At Ngweli Secondary School in Sengerema district of Tanzania, safe space-TUSEME (“Let’s speak out” in Swahili) youth club members are running a school cafeteria. ‘It was for us to have safe food’, shared student leader Said Ramadhan Rashid.
When the school did not have a cafeteria, students used to go out to find food vendors in the neighbourhood. Food from street vendors was often not clean enough. ‘Now, we are serving safe food for our peers.
To set up this cafeteria, club members raised funds through a fundraising event. Bringing together peers, teachers, and community members, they collected enough fund to build a space and hire a community member to cook and serve the food in addition to the seed money provided by UNESCO. Milk tea, doughnuts, and some snacks are among the items being served now.
As the rainy season is coming in Tanzania, students plan to set up a plastic roof to protect the cafeteria from rain. They are also looking into expanding their business into vegetable gardening.
Youth club members also run weekly peer-to-peer campaigns encouraging studying and promoting a safe learning environment.
Changes have taken place in school life. ‘We are happier to come to school. Violence has decreased between students, from teachers and parents because we have been empowered to speak out. And we are motived to study hard’, said a form three student (third year at lower secondary school), Ested Omary Ramandhani.
‘Club activities provide an important opportunity for students to achieve specific goals through their own initiatives’, said Amani Mbeyale, a Geography teacher mentoring the TUSEME club members. ‘From initiating an entrepreneurship project to running peer-to-peer support campaigns, girls and boys learn how to collaborate, communicate and solve problems while gaining confidence and improving their academic performance.’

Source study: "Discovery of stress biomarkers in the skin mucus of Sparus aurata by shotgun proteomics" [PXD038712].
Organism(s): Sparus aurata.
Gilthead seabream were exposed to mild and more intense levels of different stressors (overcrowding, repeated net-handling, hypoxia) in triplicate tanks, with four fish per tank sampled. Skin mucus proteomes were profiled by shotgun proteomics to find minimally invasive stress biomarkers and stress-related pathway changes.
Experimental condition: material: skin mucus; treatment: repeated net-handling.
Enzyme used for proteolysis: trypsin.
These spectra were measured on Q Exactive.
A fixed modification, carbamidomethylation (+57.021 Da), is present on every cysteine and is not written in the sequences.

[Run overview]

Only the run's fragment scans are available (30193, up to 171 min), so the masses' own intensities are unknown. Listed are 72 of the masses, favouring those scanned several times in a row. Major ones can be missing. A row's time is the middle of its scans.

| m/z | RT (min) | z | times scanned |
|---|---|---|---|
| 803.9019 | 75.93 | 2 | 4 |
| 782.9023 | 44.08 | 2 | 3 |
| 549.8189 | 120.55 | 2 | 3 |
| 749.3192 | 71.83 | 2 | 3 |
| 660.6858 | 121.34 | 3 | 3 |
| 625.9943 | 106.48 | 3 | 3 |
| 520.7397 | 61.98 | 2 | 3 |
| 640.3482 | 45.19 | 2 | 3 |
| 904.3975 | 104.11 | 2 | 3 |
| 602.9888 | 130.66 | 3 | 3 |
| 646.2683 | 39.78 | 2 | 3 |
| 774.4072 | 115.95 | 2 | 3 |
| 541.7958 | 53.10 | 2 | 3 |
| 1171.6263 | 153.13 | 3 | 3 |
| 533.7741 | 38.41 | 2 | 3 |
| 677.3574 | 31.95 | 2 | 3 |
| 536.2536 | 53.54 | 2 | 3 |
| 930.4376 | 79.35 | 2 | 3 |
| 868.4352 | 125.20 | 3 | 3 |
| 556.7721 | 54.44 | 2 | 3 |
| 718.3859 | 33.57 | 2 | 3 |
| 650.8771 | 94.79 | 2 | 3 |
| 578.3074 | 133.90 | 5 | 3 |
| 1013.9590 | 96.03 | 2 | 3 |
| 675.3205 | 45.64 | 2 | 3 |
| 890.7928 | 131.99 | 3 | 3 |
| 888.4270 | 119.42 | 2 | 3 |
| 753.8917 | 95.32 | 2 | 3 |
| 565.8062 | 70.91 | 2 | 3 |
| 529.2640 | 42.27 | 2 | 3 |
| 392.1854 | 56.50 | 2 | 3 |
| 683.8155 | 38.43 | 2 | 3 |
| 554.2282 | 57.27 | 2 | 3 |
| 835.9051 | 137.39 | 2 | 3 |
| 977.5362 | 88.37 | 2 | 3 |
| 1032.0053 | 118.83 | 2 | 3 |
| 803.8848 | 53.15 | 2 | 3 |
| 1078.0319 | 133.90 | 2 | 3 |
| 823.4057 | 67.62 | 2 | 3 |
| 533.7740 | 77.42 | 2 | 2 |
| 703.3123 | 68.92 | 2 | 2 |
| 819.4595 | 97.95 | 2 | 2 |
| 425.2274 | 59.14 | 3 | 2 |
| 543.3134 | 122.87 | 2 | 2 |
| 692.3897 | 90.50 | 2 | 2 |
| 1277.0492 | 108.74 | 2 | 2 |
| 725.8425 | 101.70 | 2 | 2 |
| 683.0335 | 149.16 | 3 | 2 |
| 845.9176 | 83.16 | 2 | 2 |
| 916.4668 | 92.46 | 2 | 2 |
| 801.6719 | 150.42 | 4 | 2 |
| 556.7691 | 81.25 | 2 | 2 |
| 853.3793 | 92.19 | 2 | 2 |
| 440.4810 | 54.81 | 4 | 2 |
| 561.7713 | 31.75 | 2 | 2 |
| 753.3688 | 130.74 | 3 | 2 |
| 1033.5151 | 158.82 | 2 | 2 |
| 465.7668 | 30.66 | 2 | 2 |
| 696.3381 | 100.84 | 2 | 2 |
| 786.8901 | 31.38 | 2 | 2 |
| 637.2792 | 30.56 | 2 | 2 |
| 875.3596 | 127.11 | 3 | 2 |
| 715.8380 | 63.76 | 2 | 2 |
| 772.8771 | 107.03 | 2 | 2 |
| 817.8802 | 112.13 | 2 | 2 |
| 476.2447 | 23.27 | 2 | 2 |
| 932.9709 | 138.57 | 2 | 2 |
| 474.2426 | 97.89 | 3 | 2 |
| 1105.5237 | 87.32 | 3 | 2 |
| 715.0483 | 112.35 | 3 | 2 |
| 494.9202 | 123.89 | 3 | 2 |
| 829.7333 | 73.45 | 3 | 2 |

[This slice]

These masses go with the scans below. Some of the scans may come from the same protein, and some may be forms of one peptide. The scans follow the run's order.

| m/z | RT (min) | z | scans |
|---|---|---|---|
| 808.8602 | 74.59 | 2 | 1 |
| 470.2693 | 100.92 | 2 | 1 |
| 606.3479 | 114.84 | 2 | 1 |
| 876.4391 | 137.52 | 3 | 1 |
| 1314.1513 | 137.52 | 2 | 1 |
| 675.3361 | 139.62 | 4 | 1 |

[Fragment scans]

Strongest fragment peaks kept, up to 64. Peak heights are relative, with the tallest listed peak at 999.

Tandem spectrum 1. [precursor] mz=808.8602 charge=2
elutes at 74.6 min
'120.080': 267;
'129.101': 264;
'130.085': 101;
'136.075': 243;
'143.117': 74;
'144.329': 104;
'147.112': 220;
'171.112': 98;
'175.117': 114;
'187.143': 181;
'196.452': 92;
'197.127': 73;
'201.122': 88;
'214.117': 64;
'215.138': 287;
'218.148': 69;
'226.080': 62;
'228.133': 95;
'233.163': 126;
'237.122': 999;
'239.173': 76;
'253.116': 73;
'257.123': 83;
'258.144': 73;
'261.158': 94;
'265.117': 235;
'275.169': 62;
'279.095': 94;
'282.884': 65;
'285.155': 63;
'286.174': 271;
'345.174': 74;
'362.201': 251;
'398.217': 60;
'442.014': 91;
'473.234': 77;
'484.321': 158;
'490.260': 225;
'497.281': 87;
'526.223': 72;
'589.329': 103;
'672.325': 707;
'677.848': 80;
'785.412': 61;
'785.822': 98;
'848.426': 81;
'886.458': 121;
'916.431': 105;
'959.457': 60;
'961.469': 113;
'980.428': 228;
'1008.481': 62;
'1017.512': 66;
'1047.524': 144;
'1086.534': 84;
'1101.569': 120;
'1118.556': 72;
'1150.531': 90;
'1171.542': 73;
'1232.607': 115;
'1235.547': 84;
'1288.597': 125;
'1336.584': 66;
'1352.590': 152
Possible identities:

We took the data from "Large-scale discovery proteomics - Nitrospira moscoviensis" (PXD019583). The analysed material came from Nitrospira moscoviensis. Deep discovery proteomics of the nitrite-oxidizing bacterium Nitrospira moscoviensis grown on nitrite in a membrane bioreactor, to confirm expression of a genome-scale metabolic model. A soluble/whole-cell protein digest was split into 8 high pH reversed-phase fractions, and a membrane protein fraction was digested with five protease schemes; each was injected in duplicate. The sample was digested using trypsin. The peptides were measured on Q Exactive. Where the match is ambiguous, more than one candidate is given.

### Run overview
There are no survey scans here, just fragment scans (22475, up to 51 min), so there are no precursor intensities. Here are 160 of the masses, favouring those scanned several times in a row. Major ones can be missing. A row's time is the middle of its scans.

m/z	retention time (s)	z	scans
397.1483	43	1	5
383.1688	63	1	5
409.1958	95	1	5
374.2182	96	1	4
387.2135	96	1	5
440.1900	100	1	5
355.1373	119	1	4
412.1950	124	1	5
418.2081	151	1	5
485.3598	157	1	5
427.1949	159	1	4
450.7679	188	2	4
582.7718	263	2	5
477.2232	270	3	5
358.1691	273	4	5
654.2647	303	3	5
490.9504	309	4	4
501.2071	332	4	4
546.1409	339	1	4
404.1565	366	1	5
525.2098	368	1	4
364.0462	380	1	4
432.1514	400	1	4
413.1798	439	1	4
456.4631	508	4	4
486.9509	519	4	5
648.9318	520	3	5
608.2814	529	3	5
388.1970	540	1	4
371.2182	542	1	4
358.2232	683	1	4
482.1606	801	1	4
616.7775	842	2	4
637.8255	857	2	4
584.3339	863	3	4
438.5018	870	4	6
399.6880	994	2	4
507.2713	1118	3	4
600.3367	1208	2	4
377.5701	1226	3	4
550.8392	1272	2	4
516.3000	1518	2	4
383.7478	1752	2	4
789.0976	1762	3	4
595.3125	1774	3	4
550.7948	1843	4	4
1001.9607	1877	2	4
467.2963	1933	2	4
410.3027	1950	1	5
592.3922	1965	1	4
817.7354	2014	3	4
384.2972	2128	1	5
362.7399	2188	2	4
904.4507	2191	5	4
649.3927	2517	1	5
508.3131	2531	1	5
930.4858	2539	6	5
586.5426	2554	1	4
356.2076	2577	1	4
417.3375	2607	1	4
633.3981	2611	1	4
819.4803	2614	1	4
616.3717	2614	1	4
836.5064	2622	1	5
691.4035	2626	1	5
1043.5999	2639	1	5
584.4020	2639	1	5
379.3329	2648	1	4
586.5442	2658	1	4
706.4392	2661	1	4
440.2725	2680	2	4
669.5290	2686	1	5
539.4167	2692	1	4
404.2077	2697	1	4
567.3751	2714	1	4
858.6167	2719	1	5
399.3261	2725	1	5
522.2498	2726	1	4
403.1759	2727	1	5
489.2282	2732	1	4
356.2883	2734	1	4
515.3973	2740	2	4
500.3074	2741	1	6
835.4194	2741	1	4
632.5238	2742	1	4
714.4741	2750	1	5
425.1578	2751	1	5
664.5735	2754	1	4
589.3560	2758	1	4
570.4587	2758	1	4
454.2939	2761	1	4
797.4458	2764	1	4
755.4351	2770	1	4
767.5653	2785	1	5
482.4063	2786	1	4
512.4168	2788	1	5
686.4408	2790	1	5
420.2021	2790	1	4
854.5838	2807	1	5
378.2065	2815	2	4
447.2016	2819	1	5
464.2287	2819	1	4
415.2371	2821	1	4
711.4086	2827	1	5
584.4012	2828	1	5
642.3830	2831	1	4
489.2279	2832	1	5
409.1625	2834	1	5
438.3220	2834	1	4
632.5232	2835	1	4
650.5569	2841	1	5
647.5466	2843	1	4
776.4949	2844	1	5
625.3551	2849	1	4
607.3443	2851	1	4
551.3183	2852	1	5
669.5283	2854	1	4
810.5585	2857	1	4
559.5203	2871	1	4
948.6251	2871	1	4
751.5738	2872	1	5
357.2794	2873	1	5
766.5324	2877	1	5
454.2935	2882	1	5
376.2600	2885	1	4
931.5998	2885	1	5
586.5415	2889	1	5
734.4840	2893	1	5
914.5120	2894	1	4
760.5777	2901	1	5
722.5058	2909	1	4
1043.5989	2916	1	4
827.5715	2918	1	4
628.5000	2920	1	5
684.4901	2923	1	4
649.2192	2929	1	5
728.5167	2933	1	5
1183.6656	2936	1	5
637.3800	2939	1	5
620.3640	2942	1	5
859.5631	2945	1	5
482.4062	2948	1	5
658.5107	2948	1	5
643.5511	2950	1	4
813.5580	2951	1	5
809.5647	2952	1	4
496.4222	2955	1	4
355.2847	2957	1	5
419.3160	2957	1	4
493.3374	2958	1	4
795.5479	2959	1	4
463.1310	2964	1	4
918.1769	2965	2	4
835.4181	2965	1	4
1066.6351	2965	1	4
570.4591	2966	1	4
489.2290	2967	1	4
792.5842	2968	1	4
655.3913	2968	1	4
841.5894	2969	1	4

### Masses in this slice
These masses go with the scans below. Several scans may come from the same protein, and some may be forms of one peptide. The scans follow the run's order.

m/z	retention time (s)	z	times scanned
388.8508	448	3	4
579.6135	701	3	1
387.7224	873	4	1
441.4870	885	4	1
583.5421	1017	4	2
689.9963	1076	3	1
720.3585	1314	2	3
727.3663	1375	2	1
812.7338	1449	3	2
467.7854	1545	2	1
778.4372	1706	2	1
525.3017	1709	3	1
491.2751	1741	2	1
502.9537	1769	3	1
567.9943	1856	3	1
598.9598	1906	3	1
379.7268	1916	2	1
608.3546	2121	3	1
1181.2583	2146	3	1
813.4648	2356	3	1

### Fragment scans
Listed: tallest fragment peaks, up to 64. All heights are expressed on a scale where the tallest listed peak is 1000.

Safe Space-TUSEME youth club encourages student-led activities to enhance adolescent girls’ self-confidence and determination in remaining in school. The club is based on the combined concepts of Safe Space developed by UNESCO and TUSEME (Let’s Speak Out in Swahili) by Forum for African Women Educationalist. Students identify challenges in their school and discuss ways to address them.
Similar initiatives were seen in other participating schools where peer support groups were created. For example, the youth club in Nyampulukano Secondary School discusses corporal punishment with teacher and parents. The Kilabela Secondary School club is piloting a school dormitory to address the long commute to school, often affecting girls’ attendance and increasing truancy in schools.
Since May 2019, about 200 clubs were established in four districts of Tanzania – Sengerema, Mkoani, Ngorongoro, and Kasulu engaging more than 4,200 students as part of the UN Joint Programme project in Tanzania, Empowering Adolescent Girls and Young Women through Education. In partnership with UNFPA and UN Women, the project is supported by the Korean International Cooperation Agency (KOICA).